John Maynard Keynes was an English economist, journalist, and financier best known for his economic theories (Keynesian economics) on the causes of prolonged unemployment. He was born on June 5, 1883 in Cambridge to economist father John Neville Keynes and social reformer mother Florence Ada Keynes.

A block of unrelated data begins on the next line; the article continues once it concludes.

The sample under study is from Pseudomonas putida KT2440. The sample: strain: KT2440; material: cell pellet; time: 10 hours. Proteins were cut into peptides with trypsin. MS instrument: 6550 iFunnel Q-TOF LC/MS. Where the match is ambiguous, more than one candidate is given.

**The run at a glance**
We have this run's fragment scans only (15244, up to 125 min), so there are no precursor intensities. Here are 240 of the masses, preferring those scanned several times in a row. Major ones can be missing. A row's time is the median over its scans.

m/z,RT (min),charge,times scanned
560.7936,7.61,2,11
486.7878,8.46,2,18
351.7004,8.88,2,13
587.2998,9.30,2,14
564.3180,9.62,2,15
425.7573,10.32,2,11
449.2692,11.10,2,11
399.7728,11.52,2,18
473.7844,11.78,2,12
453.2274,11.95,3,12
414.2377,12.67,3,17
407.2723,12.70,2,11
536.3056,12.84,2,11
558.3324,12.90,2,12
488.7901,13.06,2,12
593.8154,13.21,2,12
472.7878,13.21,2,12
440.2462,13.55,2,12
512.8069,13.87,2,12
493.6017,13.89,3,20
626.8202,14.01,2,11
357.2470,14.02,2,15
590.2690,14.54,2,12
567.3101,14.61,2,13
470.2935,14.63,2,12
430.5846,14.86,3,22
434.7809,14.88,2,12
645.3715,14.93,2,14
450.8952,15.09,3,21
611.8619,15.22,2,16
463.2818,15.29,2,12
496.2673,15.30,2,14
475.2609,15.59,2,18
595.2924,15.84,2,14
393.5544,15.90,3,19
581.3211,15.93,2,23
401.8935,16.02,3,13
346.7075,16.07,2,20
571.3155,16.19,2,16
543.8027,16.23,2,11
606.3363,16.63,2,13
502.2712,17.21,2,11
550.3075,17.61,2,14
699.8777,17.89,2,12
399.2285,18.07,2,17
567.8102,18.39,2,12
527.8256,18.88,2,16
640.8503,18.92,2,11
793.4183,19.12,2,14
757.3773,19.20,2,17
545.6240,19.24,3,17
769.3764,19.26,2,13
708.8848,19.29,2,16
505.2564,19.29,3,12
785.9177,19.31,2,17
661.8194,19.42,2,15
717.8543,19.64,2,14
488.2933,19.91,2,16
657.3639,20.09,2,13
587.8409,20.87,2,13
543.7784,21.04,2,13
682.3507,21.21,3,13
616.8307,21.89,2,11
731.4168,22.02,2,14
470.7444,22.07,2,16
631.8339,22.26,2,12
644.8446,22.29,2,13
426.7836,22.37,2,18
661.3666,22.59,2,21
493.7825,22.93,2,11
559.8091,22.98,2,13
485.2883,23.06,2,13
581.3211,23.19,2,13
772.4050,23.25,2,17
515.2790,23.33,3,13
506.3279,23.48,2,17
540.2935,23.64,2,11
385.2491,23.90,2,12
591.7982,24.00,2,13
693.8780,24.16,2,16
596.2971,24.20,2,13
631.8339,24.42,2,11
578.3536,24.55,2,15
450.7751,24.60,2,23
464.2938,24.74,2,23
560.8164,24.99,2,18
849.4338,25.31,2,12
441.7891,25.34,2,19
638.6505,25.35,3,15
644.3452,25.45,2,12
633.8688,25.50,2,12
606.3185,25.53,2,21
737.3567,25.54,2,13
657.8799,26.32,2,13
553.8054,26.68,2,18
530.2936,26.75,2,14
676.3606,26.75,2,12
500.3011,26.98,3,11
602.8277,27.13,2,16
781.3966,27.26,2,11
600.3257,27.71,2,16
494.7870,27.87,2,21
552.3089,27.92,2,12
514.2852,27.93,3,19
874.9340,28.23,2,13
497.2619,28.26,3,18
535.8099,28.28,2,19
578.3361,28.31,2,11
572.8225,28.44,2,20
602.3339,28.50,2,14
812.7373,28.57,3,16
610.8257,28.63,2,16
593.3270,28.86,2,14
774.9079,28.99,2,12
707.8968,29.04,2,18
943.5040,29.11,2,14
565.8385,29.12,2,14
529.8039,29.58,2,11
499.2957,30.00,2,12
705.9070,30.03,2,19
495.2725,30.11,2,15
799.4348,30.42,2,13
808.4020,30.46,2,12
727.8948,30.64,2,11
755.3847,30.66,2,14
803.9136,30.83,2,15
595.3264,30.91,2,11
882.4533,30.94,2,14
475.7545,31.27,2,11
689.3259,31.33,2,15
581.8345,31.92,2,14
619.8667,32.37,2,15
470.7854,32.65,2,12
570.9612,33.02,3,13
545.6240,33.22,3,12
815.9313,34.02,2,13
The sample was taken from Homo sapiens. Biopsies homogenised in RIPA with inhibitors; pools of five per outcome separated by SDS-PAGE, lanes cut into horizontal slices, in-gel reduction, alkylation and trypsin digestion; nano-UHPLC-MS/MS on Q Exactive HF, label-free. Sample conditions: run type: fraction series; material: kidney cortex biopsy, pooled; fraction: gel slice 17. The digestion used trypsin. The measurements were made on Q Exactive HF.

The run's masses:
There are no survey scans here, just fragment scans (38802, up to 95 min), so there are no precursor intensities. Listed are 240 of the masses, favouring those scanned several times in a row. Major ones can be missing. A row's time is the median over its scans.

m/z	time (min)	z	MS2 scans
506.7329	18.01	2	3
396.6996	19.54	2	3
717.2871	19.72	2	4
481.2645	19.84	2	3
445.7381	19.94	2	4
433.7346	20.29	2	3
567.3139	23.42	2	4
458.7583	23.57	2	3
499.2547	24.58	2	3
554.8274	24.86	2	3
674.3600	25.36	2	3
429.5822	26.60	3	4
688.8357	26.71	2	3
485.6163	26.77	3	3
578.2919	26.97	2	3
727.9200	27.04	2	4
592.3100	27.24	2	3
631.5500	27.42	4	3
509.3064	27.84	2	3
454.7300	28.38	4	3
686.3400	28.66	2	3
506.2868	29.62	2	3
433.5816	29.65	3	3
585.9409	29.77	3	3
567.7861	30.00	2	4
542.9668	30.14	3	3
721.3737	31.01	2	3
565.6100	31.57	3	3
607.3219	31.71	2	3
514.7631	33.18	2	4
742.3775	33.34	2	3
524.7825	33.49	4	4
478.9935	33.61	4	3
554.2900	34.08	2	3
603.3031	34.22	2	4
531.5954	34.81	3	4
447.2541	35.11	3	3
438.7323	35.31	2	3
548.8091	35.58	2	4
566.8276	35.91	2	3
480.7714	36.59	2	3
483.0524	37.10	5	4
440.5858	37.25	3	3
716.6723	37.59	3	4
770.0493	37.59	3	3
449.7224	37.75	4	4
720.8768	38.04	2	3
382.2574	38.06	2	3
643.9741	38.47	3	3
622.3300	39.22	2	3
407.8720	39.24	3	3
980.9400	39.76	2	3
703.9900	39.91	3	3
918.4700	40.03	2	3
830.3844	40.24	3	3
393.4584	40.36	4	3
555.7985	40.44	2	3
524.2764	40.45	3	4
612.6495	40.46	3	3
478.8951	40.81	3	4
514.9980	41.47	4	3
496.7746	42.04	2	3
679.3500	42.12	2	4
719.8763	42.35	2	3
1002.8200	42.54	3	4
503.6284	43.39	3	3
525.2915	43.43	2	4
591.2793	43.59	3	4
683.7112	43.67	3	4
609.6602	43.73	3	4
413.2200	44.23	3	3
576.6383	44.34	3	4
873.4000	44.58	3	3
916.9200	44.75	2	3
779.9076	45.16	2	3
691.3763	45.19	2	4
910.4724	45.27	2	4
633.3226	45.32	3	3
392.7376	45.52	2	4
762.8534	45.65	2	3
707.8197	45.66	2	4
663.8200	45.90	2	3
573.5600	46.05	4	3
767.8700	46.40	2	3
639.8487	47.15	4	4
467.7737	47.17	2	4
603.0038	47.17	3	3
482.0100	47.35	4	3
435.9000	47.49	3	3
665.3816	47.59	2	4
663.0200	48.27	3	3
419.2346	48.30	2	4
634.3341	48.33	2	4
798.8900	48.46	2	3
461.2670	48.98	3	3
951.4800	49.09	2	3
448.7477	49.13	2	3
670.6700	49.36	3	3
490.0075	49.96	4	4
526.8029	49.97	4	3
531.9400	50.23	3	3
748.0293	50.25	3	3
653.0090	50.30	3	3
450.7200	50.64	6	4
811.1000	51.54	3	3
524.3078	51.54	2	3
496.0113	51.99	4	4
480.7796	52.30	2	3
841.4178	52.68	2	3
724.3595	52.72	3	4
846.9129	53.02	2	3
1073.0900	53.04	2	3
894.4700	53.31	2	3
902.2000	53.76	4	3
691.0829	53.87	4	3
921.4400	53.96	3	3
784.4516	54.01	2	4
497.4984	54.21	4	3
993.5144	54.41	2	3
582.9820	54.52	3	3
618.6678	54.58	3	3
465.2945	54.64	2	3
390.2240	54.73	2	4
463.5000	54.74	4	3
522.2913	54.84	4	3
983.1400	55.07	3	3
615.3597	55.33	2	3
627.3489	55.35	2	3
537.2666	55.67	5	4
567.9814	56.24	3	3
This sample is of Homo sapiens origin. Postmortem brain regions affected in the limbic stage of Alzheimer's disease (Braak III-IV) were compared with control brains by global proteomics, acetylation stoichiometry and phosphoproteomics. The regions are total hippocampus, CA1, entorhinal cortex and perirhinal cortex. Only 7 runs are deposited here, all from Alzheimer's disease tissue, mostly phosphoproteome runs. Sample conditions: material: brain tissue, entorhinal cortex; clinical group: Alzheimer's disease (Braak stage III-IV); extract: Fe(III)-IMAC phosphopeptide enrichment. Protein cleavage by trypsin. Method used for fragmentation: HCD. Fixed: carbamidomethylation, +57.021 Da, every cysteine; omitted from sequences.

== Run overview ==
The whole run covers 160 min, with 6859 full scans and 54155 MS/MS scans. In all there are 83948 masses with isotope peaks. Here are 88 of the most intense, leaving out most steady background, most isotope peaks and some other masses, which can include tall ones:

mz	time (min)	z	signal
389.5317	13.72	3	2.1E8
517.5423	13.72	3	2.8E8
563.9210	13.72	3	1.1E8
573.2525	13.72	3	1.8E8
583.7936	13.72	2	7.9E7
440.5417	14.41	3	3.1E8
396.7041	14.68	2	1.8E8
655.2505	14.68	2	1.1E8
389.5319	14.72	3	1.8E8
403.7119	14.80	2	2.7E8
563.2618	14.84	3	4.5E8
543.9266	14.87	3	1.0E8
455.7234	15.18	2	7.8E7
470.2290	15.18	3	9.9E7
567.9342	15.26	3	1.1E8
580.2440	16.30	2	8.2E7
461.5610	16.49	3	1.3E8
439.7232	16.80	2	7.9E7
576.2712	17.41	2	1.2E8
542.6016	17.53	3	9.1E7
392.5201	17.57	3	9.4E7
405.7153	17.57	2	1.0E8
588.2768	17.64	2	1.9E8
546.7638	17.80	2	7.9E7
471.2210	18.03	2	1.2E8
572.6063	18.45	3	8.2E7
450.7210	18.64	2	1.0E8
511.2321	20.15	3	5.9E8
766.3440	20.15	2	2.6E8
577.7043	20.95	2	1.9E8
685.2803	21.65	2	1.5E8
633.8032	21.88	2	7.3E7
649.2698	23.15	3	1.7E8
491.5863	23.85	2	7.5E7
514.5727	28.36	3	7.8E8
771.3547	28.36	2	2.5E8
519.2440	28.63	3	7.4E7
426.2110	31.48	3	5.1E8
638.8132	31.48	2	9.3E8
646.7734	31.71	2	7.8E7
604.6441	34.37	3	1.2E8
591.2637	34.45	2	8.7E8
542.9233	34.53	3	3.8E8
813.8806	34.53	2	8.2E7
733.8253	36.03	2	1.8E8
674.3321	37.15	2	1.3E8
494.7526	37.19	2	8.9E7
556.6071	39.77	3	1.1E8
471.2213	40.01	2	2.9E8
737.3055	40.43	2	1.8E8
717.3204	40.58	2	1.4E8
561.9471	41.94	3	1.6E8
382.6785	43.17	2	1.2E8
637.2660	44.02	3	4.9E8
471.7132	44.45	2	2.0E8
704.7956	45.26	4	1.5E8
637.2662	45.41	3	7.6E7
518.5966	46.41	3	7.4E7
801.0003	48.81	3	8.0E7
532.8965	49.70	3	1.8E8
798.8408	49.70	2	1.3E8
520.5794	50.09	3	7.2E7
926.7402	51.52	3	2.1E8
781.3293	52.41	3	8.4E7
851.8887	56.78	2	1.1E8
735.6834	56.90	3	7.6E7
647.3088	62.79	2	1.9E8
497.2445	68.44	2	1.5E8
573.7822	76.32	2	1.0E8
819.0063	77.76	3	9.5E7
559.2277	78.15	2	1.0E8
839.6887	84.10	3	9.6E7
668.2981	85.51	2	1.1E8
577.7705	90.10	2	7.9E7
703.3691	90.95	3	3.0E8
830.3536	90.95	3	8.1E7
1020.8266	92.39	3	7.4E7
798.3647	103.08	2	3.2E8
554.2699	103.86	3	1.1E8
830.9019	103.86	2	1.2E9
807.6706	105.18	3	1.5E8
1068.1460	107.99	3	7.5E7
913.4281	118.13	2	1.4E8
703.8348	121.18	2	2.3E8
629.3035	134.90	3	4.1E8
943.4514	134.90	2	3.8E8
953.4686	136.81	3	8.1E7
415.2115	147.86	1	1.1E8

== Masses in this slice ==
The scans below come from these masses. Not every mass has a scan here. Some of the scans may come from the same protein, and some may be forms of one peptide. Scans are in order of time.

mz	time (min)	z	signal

Keynes started his education at the age of five and a half. He attended Eton College and then Cambridge University where he studied mathematics and economics. He was one of the most influential economists of the Twentieth Century. His groundbreaking work in the 1930s led to the development of a whole new economic discipline dedicated to macroeconomics. Keynesian economics is a macroeconomic theory of total spending in the economy and its effects on output, employment, and inflation. It was developed by British economist John Maynard Keynes. Keynesian economists claim that the government can directly influence the demand for goods and services by altering tax policies and public expenditures. Keynes’ approach was a stark contrast to the aggregate supply-focused classical economics that preceded his book.